I've been watching Yellowstone National Park (or rather, the supervolcano under it) for some time now. It's scary. It's overdue for an eruption, and when (not "if") it erupts, it will wipe out half of North America and bury the rest of it under ash. So this is probably an academic venture of mine, but I have to stay busy. Somehow. While I wait for the end. So here is where I'm gathering info about the place. Seismic data, in particular. The way the ground moves is going to be our only clue as to when the end is nigh, so why not watch for that clue? And speaking of clues...

Every time there's a swarm of quakes, half the world starts worrying and the other half tells them to shut up about it already. Every time so far, the worrying has led nowhere, because nothing bad ended up happening. However, when it finally does blow (and it will), the symptoms leading up to it will look exactly like these swarm incidents that worry everyone so much, but perhaps a bit larger and stronger, and we'll warn everyone that time too, but they still won't listen. What does it matter if the skeptics are right 999,999 times out of a million? That one time that they're wrong will be the worst day of everyone's life. We're right to worry. We're right to keep a close eye on it, and on the Long Valley caldera, which too many people simply ignore because Yellowstone's got more star recognition. It's very likely, since they're connected way down deep somewhere, that when one of them goes, they both will. Imagine two supervolcanoes erupting at once so close together. Even one such eruption would change everything on earth. Damn right we worry, and maybe us doing it will save a few skeptics' lives someday because of the warning we'll provide. So stop trying to keep us from saving you, because the experts won't. Their role, it seems, will be to prevent panic, and no warnings will be forthcoming from them even when it actually happens. (It's not their fault, of course; they can only do as they're told by the Interior Department.) Your best hope is to watch this space and spaces like it for the only warning you're likely to get, and try to enjoy life in the meantime. There won't be much enjoyment afterwards.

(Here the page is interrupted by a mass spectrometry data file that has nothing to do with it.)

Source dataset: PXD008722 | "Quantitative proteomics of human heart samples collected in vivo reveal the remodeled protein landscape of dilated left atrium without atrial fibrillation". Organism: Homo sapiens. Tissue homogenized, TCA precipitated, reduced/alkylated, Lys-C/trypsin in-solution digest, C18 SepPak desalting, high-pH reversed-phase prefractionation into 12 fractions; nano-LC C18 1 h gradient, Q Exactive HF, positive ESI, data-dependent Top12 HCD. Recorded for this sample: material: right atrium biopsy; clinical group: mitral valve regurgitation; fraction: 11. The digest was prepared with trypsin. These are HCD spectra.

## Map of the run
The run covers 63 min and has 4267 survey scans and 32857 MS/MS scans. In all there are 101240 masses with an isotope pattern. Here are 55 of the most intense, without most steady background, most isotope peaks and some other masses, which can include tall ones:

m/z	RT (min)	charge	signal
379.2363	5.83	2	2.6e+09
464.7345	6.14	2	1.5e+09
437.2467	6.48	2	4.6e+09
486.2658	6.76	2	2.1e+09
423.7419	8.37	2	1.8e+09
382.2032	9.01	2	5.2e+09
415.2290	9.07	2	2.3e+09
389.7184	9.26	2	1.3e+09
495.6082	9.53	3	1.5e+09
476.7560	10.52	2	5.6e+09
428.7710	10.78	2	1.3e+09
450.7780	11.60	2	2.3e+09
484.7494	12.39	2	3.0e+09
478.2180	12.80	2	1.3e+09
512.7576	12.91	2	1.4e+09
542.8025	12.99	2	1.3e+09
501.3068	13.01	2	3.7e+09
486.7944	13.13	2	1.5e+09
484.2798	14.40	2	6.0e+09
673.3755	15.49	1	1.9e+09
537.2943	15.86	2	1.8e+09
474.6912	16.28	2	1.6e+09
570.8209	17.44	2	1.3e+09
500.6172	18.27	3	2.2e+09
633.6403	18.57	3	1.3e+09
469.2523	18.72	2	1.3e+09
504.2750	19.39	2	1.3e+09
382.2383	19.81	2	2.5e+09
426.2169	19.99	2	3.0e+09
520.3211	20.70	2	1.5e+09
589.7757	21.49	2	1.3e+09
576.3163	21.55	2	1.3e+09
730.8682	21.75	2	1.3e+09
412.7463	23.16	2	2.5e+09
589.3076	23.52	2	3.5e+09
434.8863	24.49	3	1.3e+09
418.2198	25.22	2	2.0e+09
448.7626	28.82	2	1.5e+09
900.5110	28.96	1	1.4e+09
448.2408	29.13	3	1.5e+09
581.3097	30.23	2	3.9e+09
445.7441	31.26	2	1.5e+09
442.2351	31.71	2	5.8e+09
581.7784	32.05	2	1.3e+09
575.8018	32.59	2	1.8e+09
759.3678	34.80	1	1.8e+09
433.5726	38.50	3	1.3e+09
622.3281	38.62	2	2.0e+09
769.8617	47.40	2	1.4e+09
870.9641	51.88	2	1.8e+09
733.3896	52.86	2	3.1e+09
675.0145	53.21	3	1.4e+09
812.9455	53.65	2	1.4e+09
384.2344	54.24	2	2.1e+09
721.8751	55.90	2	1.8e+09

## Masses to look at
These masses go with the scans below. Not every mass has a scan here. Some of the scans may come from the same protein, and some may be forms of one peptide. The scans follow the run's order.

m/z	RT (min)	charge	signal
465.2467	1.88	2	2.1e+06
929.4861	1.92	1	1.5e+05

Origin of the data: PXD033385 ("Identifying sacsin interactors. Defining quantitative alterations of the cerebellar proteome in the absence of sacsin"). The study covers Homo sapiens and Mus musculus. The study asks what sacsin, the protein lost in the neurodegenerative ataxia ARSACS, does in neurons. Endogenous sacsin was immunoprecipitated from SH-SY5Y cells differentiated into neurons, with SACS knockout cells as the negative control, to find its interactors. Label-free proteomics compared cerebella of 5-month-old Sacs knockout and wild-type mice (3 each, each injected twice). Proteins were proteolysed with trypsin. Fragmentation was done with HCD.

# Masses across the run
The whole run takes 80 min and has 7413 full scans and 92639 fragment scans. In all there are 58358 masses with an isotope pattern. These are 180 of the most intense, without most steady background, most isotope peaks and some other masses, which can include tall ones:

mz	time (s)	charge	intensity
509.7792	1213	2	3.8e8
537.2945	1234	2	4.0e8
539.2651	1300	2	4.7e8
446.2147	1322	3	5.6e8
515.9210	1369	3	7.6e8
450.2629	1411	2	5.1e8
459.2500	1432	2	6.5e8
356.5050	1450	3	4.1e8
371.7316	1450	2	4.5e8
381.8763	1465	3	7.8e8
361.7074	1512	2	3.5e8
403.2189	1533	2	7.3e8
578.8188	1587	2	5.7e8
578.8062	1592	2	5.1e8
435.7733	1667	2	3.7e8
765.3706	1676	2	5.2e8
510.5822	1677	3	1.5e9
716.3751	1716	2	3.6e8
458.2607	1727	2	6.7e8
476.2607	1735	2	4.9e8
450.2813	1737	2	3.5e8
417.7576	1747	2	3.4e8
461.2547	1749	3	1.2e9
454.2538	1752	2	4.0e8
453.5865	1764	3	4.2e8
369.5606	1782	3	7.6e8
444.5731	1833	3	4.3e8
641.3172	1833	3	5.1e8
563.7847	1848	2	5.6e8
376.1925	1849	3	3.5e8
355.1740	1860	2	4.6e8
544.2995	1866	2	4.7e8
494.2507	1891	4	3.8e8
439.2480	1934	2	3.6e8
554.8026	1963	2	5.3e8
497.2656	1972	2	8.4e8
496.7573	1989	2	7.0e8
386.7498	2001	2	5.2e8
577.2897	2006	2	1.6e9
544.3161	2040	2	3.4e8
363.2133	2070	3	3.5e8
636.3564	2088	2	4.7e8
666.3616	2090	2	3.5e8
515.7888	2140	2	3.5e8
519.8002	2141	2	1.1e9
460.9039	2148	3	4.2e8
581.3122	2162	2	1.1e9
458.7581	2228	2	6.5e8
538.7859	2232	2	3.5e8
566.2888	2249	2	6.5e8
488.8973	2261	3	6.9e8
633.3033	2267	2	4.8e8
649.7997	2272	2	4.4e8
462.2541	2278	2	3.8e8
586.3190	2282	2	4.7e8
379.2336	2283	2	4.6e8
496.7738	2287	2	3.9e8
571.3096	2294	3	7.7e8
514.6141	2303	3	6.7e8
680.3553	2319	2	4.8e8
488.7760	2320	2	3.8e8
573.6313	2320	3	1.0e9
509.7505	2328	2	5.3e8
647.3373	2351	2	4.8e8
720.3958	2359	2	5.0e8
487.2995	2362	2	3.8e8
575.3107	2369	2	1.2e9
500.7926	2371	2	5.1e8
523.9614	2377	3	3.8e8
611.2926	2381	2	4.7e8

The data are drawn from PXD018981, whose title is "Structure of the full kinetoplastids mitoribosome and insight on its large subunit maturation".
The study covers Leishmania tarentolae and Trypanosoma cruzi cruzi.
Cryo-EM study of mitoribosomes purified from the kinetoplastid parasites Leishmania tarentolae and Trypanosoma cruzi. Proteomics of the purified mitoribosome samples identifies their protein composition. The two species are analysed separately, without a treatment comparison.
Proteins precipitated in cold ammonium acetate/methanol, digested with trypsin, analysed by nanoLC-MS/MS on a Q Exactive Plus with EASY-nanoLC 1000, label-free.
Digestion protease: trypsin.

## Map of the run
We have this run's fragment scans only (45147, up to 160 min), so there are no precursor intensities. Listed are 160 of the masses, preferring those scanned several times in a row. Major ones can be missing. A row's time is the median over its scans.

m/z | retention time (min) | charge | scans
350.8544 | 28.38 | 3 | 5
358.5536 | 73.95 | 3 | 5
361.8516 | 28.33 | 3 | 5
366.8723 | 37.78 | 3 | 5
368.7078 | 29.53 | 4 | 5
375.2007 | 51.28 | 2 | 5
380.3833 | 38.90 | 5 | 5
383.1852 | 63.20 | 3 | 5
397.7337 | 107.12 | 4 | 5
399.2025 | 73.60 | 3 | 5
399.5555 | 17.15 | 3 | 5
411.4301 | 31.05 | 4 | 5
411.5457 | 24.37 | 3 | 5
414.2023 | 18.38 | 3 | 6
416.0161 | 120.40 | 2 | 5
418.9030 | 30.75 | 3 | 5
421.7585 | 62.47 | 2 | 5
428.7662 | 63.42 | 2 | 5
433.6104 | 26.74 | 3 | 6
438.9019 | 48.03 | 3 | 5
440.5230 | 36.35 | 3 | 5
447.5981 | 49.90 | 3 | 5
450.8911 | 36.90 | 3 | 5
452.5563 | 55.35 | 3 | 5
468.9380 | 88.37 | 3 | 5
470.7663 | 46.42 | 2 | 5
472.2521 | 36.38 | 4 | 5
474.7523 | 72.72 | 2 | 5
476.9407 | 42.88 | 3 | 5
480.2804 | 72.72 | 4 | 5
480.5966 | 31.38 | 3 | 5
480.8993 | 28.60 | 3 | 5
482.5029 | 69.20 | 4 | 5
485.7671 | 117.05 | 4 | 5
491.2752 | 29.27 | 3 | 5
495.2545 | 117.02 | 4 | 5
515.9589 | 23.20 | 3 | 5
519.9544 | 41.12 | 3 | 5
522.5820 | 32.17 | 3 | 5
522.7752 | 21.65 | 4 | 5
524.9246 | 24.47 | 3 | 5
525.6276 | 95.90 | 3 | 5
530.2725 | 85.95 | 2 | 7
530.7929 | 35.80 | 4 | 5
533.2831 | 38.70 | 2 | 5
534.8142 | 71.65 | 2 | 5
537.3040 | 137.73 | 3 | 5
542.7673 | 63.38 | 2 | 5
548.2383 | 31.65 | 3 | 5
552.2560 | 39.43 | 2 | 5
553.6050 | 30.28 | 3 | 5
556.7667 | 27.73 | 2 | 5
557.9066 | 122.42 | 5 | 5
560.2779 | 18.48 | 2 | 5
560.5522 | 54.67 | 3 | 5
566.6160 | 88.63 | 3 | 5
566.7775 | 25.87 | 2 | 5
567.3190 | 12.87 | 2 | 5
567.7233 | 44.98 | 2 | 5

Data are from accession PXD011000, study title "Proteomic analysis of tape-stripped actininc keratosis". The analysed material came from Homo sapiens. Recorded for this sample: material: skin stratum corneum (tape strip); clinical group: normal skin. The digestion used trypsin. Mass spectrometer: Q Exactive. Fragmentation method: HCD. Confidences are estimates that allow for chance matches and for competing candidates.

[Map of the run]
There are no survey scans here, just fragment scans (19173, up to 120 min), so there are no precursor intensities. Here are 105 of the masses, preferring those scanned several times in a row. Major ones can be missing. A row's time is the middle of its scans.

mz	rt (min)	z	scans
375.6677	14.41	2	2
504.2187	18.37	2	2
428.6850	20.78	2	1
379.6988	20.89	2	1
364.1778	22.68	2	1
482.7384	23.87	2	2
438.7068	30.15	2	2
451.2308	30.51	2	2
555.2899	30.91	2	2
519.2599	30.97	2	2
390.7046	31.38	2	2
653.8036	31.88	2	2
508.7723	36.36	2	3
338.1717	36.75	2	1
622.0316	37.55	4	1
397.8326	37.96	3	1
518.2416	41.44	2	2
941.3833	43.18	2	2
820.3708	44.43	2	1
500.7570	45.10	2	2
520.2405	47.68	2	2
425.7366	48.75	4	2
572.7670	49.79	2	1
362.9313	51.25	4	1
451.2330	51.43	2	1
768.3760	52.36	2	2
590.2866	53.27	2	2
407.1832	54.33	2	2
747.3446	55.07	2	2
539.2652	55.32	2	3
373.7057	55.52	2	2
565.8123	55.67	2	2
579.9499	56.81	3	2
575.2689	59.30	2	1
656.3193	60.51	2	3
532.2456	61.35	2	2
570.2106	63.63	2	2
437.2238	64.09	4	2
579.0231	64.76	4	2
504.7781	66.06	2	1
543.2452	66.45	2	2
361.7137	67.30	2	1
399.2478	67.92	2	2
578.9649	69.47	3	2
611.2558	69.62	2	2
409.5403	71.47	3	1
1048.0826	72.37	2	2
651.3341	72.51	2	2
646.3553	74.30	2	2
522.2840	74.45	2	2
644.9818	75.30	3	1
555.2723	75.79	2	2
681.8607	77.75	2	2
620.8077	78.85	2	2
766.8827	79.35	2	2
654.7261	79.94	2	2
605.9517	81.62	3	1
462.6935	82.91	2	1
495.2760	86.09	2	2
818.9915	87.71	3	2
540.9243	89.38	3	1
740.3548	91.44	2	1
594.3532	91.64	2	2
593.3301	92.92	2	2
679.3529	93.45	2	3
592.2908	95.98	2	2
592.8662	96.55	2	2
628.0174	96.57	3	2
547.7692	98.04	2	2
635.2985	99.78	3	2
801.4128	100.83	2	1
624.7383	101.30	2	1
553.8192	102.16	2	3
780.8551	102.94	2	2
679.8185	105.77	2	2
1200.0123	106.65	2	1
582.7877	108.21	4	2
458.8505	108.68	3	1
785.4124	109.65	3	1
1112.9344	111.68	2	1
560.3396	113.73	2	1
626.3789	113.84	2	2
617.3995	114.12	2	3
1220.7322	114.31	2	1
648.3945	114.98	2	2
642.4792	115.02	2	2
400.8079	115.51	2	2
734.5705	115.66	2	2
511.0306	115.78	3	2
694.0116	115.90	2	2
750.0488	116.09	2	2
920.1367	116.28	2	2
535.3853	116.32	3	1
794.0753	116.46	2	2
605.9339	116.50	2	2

If you'd like to write to me, the author, you can do so here. And always remember... if it's blue, it's (usually) clickable.


Dynamic maps of quake locations (1970-present)
Dynamic maps of seismometer locations and such
Recorder separation distances
Archived seismometer traces (Back to 9/3/2003; 78,107 images total)
Most-active seismometer traces
The Hot Spot Watch
Latest official Yellowstone area quake list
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